Archive for the 'Real Estate Nuts and Bolts' Category

Rural Home Inspections

said on November 7th, 2011 filed under: Country Property, Localism, Real Estate Nuts and Bolts

 

Inspecting rural homes will  involve several system reports not usually required in urban or suburban sales.  In addition to the items discussed in our other articles about home inspections (wood destroying pest, whole house, heating and air, chimney, roof etc.) rural properties typically require corner or boundary marking, septic, well, and possibly others.

In our area of northern California, Placer and Nevada counties,these inspections are usually paid for by the seller.

Usually.
On some sales, however, especially foreclosures and short sales, the lender or owner continue reading…

posted by // No Comments »

Pest Inspection Basic Training

said on November 6th, 2011 filed under: Localism, Negotiating, Real Estate Nuts and Bolts

Wood destroying pest inspections, and the costs of repairs indicated in those inspections, can be one of the most difficult obstacles to overcome in a real estate transaction.

Inspections are cheap, typically about $150 in northern California.  Sellers should commission these inspections prior to putting the house on the market–whether or not they continue reading…

posted by // No Comments »

Pre-Inspections by the Sellers

said on November 6th, 2011 filed under: Localism, Negotiating, Real Estate Nuts and Bolts

Before putting their home on the market for sale, there are pros and cons for the sellers to consider when hiring professionals for pre-inspections.

Why sellers should not pre-inspect

  • Sellers may spend money they don’t have to spend, costs that they can pass on to the buyer, or not spend at all.
  • Sellers may discover things about their property that they don’t want to know about.

Though I may agree with the first point, and understand the human nature that informs the second point, I must urge the seller, in the strongest possible terms, to surrender the notion of “plausible deniability.”  Simply put, if an inspection reveals defective items, those flaws must be disclosed to the agents (seller and buyer agents, both) and to the buyer.

In fact, the report itself must be disclosed, not just the findings.  Suppose the seller fixes all the defects discovered in the inspection?  The entire report itself still must be disclosed.  How about really old reports, and how old is “really old?”  I don’t know the answer to those questions, but recent legislation has made this point clear:  all inspection reports must be disclosed.

Once again, we go back to the basic rule taught to agents in real estate kindergarten:  When in doubt, disclose.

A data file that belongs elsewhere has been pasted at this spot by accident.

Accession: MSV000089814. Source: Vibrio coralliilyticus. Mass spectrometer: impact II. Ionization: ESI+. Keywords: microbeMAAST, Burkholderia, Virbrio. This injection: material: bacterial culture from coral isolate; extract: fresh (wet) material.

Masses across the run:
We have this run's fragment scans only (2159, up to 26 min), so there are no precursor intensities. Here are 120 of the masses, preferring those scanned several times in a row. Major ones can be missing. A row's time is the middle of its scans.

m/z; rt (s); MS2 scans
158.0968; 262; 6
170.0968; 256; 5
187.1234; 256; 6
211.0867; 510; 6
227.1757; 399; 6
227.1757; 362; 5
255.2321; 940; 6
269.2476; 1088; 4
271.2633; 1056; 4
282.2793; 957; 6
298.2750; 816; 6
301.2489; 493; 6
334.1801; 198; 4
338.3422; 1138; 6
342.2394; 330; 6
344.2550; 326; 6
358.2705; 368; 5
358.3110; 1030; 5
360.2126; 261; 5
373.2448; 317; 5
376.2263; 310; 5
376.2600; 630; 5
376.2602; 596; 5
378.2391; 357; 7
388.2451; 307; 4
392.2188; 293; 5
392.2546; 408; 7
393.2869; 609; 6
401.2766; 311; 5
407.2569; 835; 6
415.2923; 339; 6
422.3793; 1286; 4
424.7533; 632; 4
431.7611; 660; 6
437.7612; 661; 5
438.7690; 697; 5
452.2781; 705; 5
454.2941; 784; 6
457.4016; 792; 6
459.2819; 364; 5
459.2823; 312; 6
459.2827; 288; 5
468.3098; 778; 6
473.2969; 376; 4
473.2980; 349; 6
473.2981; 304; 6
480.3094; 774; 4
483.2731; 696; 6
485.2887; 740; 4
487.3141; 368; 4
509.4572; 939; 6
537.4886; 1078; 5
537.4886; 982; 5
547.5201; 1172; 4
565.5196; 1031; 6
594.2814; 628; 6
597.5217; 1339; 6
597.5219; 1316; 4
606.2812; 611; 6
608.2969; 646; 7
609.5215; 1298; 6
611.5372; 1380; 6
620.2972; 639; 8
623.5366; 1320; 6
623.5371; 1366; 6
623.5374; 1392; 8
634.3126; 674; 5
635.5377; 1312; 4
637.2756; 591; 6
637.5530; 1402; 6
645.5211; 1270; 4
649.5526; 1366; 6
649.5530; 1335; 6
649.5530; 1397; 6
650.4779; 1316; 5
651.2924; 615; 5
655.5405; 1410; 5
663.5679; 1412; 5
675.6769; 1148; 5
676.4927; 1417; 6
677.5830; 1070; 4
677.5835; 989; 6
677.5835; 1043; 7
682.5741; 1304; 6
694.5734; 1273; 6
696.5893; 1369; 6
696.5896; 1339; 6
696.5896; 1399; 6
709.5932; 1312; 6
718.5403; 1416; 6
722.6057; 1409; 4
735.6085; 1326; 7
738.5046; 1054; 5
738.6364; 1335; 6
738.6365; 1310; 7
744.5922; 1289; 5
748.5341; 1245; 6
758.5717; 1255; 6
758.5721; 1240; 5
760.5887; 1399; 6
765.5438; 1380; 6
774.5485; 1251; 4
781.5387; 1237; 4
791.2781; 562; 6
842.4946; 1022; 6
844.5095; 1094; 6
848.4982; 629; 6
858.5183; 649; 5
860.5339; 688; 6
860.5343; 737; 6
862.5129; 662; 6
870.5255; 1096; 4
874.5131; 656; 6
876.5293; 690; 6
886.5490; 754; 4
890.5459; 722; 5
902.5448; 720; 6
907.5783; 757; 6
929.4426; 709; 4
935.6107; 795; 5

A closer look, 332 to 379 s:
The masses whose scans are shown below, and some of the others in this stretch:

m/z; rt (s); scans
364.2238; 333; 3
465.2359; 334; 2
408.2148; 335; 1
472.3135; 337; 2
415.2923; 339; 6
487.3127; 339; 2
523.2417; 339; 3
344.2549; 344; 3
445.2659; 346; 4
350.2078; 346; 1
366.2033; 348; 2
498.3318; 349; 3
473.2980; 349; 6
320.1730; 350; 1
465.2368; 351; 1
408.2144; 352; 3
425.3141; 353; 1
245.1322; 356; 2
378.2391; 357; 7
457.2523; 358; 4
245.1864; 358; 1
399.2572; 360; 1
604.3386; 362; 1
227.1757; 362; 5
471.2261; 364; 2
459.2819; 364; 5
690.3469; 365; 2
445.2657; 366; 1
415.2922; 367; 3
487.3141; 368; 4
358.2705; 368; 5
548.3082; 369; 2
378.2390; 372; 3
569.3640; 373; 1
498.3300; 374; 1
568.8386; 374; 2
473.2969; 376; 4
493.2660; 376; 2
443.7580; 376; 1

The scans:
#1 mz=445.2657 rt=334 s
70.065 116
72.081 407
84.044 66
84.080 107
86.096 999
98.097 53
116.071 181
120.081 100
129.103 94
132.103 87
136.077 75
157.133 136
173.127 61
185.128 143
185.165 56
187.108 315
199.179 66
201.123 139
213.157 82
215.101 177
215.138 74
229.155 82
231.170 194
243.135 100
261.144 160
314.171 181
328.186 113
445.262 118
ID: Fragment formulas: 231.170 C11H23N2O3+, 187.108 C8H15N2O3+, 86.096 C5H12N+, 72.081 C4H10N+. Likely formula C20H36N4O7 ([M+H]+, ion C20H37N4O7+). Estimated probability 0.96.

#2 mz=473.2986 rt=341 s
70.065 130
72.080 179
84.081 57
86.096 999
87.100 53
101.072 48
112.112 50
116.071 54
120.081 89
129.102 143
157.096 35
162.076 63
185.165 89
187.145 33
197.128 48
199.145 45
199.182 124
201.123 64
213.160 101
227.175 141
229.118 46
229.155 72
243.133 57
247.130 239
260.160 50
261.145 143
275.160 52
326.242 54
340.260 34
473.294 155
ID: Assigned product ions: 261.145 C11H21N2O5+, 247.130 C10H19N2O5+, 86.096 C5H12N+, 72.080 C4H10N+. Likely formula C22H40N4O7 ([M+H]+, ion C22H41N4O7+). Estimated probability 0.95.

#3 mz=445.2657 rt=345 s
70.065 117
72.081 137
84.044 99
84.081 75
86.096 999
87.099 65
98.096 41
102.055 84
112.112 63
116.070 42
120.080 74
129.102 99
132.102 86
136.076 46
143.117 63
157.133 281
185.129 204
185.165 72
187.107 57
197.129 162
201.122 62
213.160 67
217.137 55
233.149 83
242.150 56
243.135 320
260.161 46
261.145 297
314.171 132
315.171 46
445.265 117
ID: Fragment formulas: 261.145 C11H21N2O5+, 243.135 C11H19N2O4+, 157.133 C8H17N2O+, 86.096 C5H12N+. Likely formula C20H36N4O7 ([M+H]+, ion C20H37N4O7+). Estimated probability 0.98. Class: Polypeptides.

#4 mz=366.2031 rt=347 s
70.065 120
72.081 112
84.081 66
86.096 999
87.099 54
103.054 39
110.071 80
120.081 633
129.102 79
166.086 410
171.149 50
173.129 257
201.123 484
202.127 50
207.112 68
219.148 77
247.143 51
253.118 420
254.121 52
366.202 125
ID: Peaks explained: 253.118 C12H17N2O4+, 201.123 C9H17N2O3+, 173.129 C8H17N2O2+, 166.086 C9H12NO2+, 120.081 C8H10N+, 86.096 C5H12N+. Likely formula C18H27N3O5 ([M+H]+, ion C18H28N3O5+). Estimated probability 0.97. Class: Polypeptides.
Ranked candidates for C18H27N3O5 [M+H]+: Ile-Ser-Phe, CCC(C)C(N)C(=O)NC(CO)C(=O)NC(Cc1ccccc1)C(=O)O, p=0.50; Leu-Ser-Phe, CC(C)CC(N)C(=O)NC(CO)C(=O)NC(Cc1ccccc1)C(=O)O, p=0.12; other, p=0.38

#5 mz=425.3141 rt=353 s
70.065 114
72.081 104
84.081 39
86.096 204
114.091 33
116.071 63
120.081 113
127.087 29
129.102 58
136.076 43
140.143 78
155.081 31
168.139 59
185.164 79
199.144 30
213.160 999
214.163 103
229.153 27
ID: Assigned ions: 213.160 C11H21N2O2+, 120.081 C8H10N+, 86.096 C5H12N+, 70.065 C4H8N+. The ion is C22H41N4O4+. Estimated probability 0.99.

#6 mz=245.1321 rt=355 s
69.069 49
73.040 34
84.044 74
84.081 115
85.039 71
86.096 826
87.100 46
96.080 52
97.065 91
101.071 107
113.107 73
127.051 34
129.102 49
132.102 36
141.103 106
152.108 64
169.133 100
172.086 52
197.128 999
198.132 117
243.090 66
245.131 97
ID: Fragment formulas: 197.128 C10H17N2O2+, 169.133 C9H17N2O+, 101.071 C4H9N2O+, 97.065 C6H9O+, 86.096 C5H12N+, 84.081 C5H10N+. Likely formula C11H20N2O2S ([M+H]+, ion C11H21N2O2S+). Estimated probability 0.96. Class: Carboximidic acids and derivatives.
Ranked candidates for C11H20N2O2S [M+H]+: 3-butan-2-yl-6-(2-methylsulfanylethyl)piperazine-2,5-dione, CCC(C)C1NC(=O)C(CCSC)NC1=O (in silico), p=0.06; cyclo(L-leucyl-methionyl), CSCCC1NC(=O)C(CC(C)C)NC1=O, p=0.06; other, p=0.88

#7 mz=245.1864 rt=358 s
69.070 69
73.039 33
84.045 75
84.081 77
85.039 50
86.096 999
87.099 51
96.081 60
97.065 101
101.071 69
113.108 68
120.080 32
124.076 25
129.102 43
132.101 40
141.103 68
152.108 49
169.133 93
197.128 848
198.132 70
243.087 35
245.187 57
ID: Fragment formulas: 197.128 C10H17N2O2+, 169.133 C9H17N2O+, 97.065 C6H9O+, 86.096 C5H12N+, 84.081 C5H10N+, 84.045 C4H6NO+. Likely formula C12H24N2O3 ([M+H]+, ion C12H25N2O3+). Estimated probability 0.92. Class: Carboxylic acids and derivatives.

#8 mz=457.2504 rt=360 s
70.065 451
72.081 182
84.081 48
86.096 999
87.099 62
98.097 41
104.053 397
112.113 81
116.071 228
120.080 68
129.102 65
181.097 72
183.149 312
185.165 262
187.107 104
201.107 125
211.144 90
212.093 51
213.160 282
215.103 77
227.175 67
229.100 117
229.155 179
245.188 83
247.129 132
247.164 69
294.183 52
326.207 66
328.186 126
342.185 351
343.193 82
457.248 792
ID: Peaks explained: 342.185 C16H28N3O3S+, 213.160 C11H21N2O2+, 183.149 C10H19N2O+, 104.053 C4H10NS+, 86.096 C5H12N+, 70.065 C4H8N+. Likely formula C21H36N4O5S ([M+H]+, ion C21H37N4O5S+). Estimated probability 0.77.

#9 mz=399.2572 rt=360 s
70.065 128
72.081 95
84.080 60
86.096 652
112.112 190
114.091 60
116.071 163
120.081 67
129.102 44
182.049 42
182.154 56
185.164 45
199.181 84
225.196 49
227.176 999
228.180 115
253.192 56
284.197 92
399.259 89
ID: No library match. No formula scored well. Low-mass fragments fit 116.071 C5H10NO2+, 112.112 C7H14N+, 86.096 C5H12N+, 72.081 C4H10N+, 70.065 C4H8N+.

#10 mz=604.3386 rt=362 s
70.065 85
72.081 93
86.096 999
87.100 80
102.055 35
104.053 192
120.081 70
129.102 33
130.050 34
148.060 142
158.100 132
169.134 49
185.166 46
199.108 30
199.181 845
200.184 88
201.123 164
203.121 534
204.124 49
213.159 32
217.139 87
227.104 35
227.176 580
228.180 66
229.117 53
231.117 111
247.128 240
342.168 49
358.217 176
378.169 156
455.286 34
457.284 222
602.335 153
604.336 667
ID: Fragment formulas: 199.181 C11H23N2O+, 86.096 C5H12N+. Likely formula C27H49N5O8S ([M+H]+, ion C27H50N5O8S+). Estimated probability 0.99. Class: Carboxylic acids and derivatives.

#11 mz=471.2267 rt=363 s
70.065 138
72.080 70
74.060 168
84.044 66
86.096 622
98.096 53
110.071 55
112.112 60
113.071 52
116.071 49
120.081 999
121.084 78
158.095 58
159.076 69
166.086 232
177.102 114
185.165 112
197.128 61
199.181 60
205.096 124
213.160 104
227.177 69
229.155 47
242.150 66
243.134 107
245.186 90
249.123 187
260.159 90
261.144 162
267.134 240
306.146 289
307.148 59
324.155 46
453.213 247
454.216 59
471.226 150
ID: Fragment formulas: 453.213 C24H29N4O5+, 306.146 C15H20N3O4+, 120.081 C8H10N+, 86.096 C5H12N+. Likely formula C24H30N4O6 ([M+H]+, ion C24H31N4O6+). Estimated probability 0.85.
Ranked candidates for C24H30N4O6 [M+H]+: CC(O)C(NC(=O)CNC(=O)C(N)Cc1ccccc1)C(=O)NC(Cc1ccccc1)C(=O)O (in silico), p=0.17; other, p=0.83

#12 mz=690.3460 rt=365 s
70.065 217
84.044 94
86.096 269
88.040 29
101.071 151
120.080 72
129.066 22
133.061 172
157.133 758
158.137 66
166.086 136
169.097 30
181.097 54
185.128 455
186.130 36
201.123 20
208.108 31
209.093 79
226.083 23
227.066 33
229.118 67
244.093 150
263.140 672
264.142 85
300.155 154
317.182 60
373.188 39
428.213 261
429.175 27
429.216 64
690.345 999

Why sellers should pre-inspect

Knowledge is bargaining power.  The sellers are in a much stronger position to set the price their house strategically and negotiate with confidence when they know exactly:

  • what condition their home is in
  • how much money it will take to bring the house up to standard condition or better

Pre-inspections may reveal opportunities to “spend a little and make a lot” by correcting problems that buyers will use to beat down the price.  This is especially true for health and safety items.

Pre-inspections may reveal opportunities to upgrade certain items, especially cosmetic items, that will attract or please the buyers.

Homeowners develop blind spots as they accomodate themselves to that sticking door or that toilet valve that keeps running until you give the handle a second shake.  These little annoyances, now forgotten by the sellers,  add up in the buyers’ mind, and give the buyers an impression that the property is poorly maintained.  The pre-inspectors will identify these irritants so they can be pre-emptively fixed.

Pre-inspections can be used to great effect in marketing the home.  A home, clean as a whistle, with pre-inspection reports available are very attractive to buyers and to their real estate agents.  Agents prefer to show houses with as few problems as possible.  The reports are quite encouraging and reassuring.

Buyers Remorse.  This disease, also known as “second thoughts” and “cold feet,” is epidemic in today’s buyer-dominated marketplace.  It seems as if buyers, as soon as they get an offer accepted, start looking for reasons to walk away.  Sellers should eliminate as many reasons as possible, before the buyer even knows about the house.

Sellers should eliminate as many “mysteries” as they can.  This pre-market strategy is particularly important with rural properties, the subject of our article on inspecting rural homes.

posted by // No Comments »

The Costs of Home Inspections